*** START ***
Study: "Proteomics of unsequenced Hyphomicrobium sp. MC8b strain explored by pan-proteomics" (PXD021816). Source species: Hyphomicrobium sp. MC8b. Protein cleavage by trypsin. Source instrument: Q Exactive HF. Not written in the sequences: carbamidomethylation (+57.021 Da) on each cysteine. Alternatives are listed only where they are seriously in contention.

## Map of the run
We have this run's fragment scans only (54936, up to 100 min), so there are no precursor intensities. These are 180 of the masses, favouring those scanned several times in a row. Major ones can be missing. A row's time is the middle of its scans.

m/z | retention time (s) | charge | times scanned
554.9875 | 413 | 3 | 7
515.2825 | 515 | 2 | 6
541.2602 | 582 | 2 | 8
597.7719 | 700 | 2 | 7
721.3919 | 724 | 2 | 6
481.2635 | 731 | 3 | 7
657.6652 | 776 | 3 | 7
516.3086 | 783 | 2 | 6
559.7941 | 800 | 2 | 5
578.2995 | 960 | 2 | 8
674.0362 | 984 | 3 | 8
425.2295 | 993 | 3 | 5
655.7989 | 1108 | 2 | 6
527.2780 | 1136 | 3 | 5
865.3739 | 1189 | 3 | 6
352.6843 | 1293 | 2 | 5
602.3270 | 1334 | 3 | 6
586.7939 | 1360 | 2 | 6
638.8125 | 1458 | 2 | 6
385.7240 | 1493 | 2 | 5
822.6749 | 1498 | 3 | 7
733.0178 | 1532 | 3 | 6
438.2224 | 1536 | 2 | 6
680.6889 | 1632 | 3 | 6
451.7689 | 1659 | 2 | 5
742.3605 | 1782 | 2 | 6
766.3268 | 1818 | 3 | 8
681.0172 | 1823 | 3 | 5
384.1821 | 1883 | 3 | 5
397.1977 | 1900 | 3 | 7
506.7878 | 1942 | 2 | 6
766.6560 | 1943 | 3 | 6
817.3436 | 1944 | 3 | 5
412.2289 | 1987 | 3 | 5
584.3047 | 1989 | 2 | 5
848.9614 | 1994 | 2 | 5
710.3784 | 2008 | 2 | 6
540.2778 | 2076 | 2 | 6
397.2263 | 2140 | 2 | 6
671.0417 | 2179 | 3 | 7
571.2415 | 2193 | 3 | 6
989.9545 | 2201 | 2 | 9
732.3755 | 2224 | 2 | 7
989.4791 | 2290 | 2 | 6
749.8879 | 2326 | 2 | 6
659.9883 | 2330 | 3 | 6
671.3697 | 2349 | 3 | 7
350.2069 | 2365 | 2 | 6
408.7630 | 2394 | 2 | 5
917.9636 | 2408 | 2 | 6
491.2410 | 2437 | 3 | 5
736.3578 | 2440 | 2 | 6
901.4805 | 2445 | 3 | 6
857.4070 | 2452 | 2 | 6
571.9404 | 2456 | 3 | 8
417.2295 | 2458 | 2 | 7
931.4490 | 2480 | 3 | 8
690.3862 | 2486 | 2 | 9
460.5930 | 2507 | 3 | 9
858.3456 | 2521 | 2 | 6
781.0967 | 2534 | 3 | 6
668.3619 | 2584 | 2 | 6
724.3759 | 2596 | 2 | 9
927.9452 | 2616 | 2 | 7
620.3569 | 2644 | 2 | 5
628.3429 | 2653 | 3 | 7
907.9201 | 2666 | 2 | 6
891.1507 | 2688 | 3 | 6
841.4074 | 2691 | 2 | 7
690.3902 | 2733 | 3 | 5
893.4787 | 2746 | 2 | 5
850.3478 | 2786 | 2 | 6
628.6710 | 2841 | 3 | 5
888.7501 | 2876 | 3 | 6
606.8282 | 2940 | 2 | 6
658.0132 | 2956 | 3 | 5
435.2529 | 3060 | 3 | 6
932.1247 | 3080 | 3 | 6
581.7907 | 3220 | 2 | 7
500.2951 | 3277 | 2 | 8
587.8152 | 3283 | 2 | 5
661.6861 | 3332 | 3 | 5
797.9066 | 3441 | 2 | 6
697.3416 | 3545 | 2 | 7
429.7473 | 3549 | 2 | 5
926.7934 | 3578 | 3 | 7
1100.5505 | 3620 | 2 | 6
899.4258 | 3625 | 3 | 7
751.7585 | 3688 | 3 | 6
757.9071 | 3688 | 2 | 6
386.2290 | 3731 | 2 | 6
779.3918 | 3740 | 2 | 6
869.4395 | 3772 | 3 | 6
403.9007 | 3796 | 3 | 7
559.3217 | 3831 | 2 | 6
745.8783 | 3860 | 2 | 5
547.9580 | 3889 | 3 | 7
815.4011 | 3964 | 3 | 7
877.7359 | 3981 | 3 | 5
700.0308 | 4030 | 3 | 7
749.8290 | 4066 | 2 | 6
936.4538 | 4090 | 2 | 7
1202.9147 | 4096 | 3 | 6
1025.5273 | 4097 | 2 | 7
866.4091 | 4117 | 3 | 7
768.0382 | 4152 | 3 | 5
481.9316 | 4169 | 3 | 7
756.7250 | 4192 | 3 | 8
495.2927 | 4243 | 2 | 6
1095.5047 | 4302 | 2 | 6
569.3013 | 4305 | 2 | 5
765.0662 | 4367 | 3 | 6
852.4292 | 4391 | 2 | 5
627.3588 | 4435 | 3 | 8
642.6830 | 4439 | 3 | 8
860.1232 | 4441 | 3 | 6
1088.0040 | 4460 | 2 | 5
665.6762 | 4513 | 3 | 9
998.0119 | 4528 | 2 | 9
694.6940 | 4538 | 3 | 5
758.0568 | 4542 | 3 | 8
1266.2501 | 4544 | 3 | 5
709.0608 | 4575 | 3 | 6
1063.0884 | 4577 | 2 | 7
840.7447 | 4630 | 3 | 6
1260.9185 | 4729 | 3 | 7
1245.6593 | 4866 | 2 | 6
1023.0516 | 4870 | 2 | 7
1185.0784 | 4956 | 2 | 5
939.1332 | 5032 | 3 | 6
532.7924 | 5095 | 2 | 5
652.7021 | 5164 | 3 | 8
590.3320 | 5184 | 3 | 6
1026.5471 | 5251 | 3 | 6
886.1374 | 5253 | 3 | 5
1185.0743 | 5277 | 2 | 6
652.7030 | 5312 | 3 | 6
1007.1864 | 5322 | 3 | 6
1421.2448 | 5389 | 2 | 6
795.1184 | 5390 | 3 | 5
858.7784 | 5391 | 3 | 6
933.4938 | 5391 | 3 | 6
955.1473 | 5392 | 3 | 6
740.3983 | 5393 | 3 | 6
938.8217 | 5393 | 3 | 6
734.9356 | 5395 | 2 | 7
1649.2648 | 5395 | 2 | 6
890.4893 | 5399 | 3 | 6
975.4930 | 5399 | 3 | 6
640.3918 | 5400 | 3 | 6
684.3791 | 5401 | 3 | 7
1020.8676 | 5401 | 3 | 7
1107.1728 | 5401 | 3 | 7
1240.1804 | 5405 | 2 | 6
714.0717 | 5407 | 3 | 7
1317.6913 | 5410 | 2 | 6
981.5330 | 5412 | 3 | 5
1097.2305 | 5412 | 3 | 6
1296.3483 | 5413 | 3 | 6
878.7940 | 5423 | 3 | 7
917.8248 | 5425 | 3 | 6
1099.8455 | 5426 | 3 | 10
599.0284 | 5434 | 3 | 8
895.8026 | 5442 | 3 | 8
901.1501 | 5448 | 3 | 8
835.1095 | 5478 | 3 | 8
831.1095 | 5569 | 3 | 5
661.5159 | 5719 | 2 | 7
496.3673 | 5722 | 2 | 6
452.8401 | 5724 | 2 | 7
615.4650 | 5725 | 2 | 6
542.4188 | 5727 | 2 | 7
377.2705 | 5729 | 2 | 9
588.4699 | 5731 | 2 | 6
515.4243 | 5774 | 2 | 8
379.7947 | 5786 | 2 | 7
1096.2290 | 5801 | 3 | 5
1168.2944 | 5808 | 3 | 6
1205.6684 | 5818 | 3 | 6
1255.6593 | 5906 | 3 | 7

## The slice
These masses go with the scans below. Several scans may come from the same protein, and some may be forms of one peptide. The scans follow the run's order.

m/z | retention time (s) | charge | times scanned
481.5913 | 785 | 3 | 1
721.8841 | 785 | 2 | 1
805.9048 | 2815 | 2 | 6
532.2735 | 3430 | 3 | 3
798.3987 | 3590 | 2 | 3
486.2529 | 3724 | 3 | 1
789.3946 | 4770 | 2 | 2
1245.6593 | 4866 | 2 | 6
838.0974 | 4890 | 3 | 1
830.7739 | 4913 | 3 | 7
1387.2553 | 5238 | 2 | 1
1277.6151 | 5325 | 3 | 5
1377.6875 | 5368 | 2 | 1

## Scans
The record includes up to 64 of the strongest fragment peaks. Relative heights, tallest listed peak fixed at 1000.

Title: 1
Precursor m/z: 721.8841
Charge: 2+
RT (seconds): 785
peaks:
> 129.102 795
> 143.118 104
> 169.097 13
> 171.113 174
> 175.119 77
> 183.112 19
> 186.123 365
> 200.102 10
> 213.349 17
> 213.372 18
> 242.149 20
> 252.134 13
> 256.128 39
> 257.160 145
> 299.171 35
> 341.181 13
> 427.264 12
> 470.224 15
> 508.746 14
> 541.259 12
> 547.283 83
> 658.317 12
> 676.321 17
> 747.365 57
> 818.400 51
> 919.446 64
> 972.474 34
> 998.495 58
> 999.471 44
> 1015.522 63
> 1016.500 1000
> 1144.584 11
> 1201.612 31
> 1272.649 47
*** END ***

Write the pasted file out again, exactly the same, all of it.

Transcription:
Study: "Proteomics of unsequenced Hyphomicrobium sp. MC8b strain explored by pan-proteomics" (PXD021816). Source species: Hyphomicrobium sp. MC8b. Protein cleavage by trypsin. Source instrument: Q Exactive HF. Not written in the sequences: carbamidomethylation (+57.021 Da) on each cysteine. Alternatives are listed only where they are seriously in contention.

## Map of the run
We have this run's fragment scans only (54936, up to 100 min), so there are no precursor intensities. These are 180 of the masses, favouring those scanned several times in a row. Major ones can be missing. A row's time is the middle of its scans.

m/z | retention time (s) | charge | times scanned
554.9875 | 413 | 3 | 7
515.2825 | 515 | 2 | 6
541.2602 | 582 | 2 | 8
597.7719 | 700 | 2 | 7
721.3919 | 724 | 2 | 6
481.2635 | 731 | 3 | 7
657.6652 | 776 | 3 | 7
516.3086 | 783 | 2 | 6
559.7941 | 800 | 2 | 5
578.2995 | 960 | 2 | 8
674.0362 | 984 | 3 | 8
425.2295 | 993 | 3 | 5
655.7989 | 1108 | 2 | 6
527.2780 | 1136 | 3 | 5
865.3739 | 1189 | 3 | 6
352.6843 | 1293 | 2 | 5
602.3270 | 1334 | 3 | 6
586.7939 | 1360 | 2 | 6
638.8125 | 1458 | 2 | 6
385.7240 | 1493 | 2 | 5
822.6749 | 1498 | 3 | 7
733.0178 | 1532 | 3 | 6
438.2224 | 1536 | 2 | 6
680.6889 | 1632 | 3 | 6
451.7689 | 1659 | 2 | 5
742.3605 | 1782 | 2 | 6
766.3268 | 1818 | 3 | 8
681.0172 | 1823 | 3 | 5
384.1821 | 1883 | 3 | 5
397.1977 | 1900 | 3 | 7
506.7878 | 1942 | 2 | 6
766.6560 | 1943 | 3 | 6
817.3436 | 1944 | 3 | 5
412.2289 | 1987 | 3 | 5
584.3047 | 1989 | 2 | 5
848.9614 | 1994 | 2 | 5
710.3784 | 2008 | 2 | 6
540.2778 | 2076 | 2 | 6
397.2263 | 2140 | 2 | 6
671.0417 | 2179 | 3 | 7
571.2415 | 2193 | 3 | 6
989.9545 | 2201 | 2 | 9
732.3755 | 2224 | 2 | 7
989.4791 | 2290 | 2 | 6
749.8879 | 2326 | 2 | 6
659.9883 | 2330 | 3 | 6
671.3697 | 2349 | 3 | 7
350.2069 | 2365 | 2 | 6
408.7630 | 2394 | 2 | 5
917.9636 | 2408 | 2 | 6
491.2410 | 2437 | 3 | 5
736.3578 | 2440 | 2 | 6
901.4805 | 2445 | 3 | 6
857.4070 | 2452 | 2 | 6
571.9404 | 2456 | 3 | 8
417.2295 | 2458 | 2 | 7
931.4490 | 2480 | 3 | 8
690.3862 | 2486 | 2 | 9
460.5930 | 2507 | 3 | 9
858.3456 | 2521 | 2 | 6
781.0967 | 2534 | 3 | 6
668.3619 | 2584 | 2 | 6
724.3759 | 2596 | 2 | 9
927.9452 | 2616 | 2 | 7
620.3569 | 2644 | 2 | 5
628.3429 | 2653 | 3 | 7
907.9201 | 2666 | 2 | 6
891.1507 | 2688 | 3 | 6
841.4074 | 2691 | 2 | 7
690.3902 | 2733 | 3 | 5
893.4787 | 2746 | 2 | 5
850.3478 | 2786 | 2 | 6
628.6710 | 2841 | 3 | 5
888.7501 | 2876 | 3 | 6
606.8282 | 2940 | 2 | 6
658.0132 | 2956 | 3 | 5
435.2529 | 3060 | 3 | 6
932.1247 | 3080 | 3 | 6
581.7907 | 3220 | 2 | 7
500.2951 | 3277 | 2 | 8
587.8152 | 3283 | 2 | 5
661.6861 | 3332 | 3 | 5
797.9066 | 3441 | 2 | 6
697.3416 | 3545 | 2 | 7
429.7473 | 3549 | 2 | 5
926.7934 | 3578 | 3 | 7
1100.5505 | 3620 | 2 | 6
899.4258 | 3625 | 3 | 7
751.7585 | 3688 | 3 | 6
757.9071 | 3688 | 2 | 6
386.2290 | 3731 | 2 | 6
779.3918 | 3740 | 2 | 6
869.4395 | 3772 | 3 | 6
403.9007 | 3796 | 3 | 7
559.3217 | 3831 | 2 | 6
745.8783 | 3860 | 2 | 5
547.9580 | 3889 | 3 | 7
815.4011 | 3964 | 3 | 7
877.7359 | 3981 | 3 | 5
700.0308 | 4030 | 3 | 7
749.8290 | 4066 | 2 | 6
936.4538 | 4090 | 2 | 7
1202.9147 | 4096 | 3 | 6
1025.5273 | 4097 | 2 | 7
866.4091 | 4117 | 3 | 7
768.0382 | 4152 | 3 | 5
481.9316 | 4169 | 3 | 7
756.7250 | 4192 | 3 | 8
495.2927 | 4243 | 2 | 6
1095.5047 | 4302 | 2 | 6
569.3013 | 4305 | 2 | 5
765.0662 | 4367 | 3 | 6
852.4292 | 4391 | 2 | 5
627.3588 | 4435 | 3 | 8
642.6830 | 4439 | 3 | 8
860.1232 | 4441 | 3 | 6
1088.0040 | 4460 | 2 | 5
665.6762 | 4513 | 3 | 9
998.0119 | 4528 | 2 | 9
694.6940 | 4538 | 3 | 5
758.0568 | 4542 | 3 | 8
1266.2501 | 4544 | 3 | 5
709.0608 | 4575 | 3 | 6
1063.0884 | 4577 | 2 | 7
840.7447 | 4630 | 3 | 6
1260.9185 | 4729 | 3 | 7
1245.6593 | 4866 | 2 | 6
1023.0516 | 4870 | 2 | 7
1185.0784 | 4956 | 2 | 5
939.1332 | 5032 | 3 | 6
532.7924 | 5095 | 2 | 5
652.7021 | 5164 | 3 | 8
590.3320 | 5184 | 3 | 6
1026.5471 | 5251 | 3 | 6
886.1374 | 5253 | 3 | 5
1185.0743 | 5277 | 2 | 6
652.7030 | 5312 | 3 | 6
1007.1864 | 5322 | 3 | 6
1421.2448 | 5389 | 2 | 6
795.1184 | 5390 | 3 | 5
858.7784 | 5391 | 3 | 6
933.4938 | 5391 | 3 | 6
955.1473 | 5392 | 3 | 6
740.3983 | 5393 | 3 | 6
938.8217 | 5393 | 3 | 6
734.9356 | 5395 | 2 | 7
1649.2648 | 5395 | 2 | 6
890.4893 | 5399 | 3 | 6
975.4930 | 5399 | 3 | 6
640.3918 | 5400 | 3 | 6
684.3791 | 5401 | 3 | 7
1020.8676 | 5401 | 3 | 7
1107.1728 | 5401 | 3 | 7
1240.1804 | 5405 | 2 | 6
714.0717 | 5407 | 3 | 7
1317.6913 | 5410 | 2 | 6
981.5330 | 5412 | 3 | 5
1097.2305 | 5412 | 3 | 6
1296.3483 | 5413 | 3 | 6
878.7940 | 5423 | 3 | 7
917.8248 | 5425 | 3 | 6
1099.8455 | 5426 | 3 | 10
599.0284 | 5434 | 3 | 8
895.8026 | 5442 | 3 | 8
901.1501 | 5448 | 3 | 8
835.1095 | 5478 | 3 | 8
831.1095 | 5569 | 3 | 5
661.5159 | 5719 | 2 | 7
496.3673 | 5722 | 2 | 6
452.8401 | 5724 | 2 | 7
615.4650 | 5725 | 2 | 6
542.4188 | 5727 | 2 | 7
377.2705 | 5729 | 2 | 9
588.4699 | 5731 | 2 | 6
515.4243 | 5774 | 2 | 8
379.7947 | 5786 | 2 | 7
1096.2290 | 5801 | 3 | 5
1168.2944 | 5808 | 3 | 6
1205.6684 | 5818 | 3 | 6
1255.6593 | 5906 | 3 | 7

## The slice
These masses go with the scans below. Several scans may come from the same protein, and some may be forms of one peptide. The scans follow the run's order.

m/z | retention time (s) | charge | times scanned
481.5913 | 785 | 3 | 1
721.8841 | 785 | 2 | 1
805.9048 | 2815 | 2 | 6
532.2735 | 3430 | 3 | 3
798.3987 | 3590 | 2 | 3
486.2529 | 3724 | 3 | 1
789.3946 | 4770 | 2 | 2
1245.6593 | 4866 | 2 | 6
838.0974 | 4890 | 3 | 1
830.7739 | 4913 | 3 | 7
1387.2553 | 5238 | 2 | 1
1277.6151 | 5325 | 3 | 5
1377.6875 | 5368 | 2 | 1

## Scans
The record includes up to 64 of the strongest fragment peaks. Relative heights, tallest listed peak fixed at 1000.

Title: 1
Precursor m/z: 721.8841
Charge: 2+
RT (seconds): 785
peaks:
> 129.102 795
> 143.118 104
> 169.097 13
> 171.113 174
> 175.119 77
> 183.112 19
> 186.123 365
> 200.102 10
> 213.349 17
> 213.372 18
> 242.149 20
> 252.134 13
> 256.128 39
> 257.160 145
> 299.171 35
> 341.181 13
> 427.264 12
> 470.224 15
> 508.746 14
> 541.259 12
> 547.283 83
> 658.317 12
> 676.321 17
> 747.365 57
> 818.400 51
> 919.446 64
> 972.474 34
> 998.495 58
> 999.471 44
> 1015.522 63
> 1016.500 1000
> 1144.584 11
> 1201.612 31
> 1272.649 47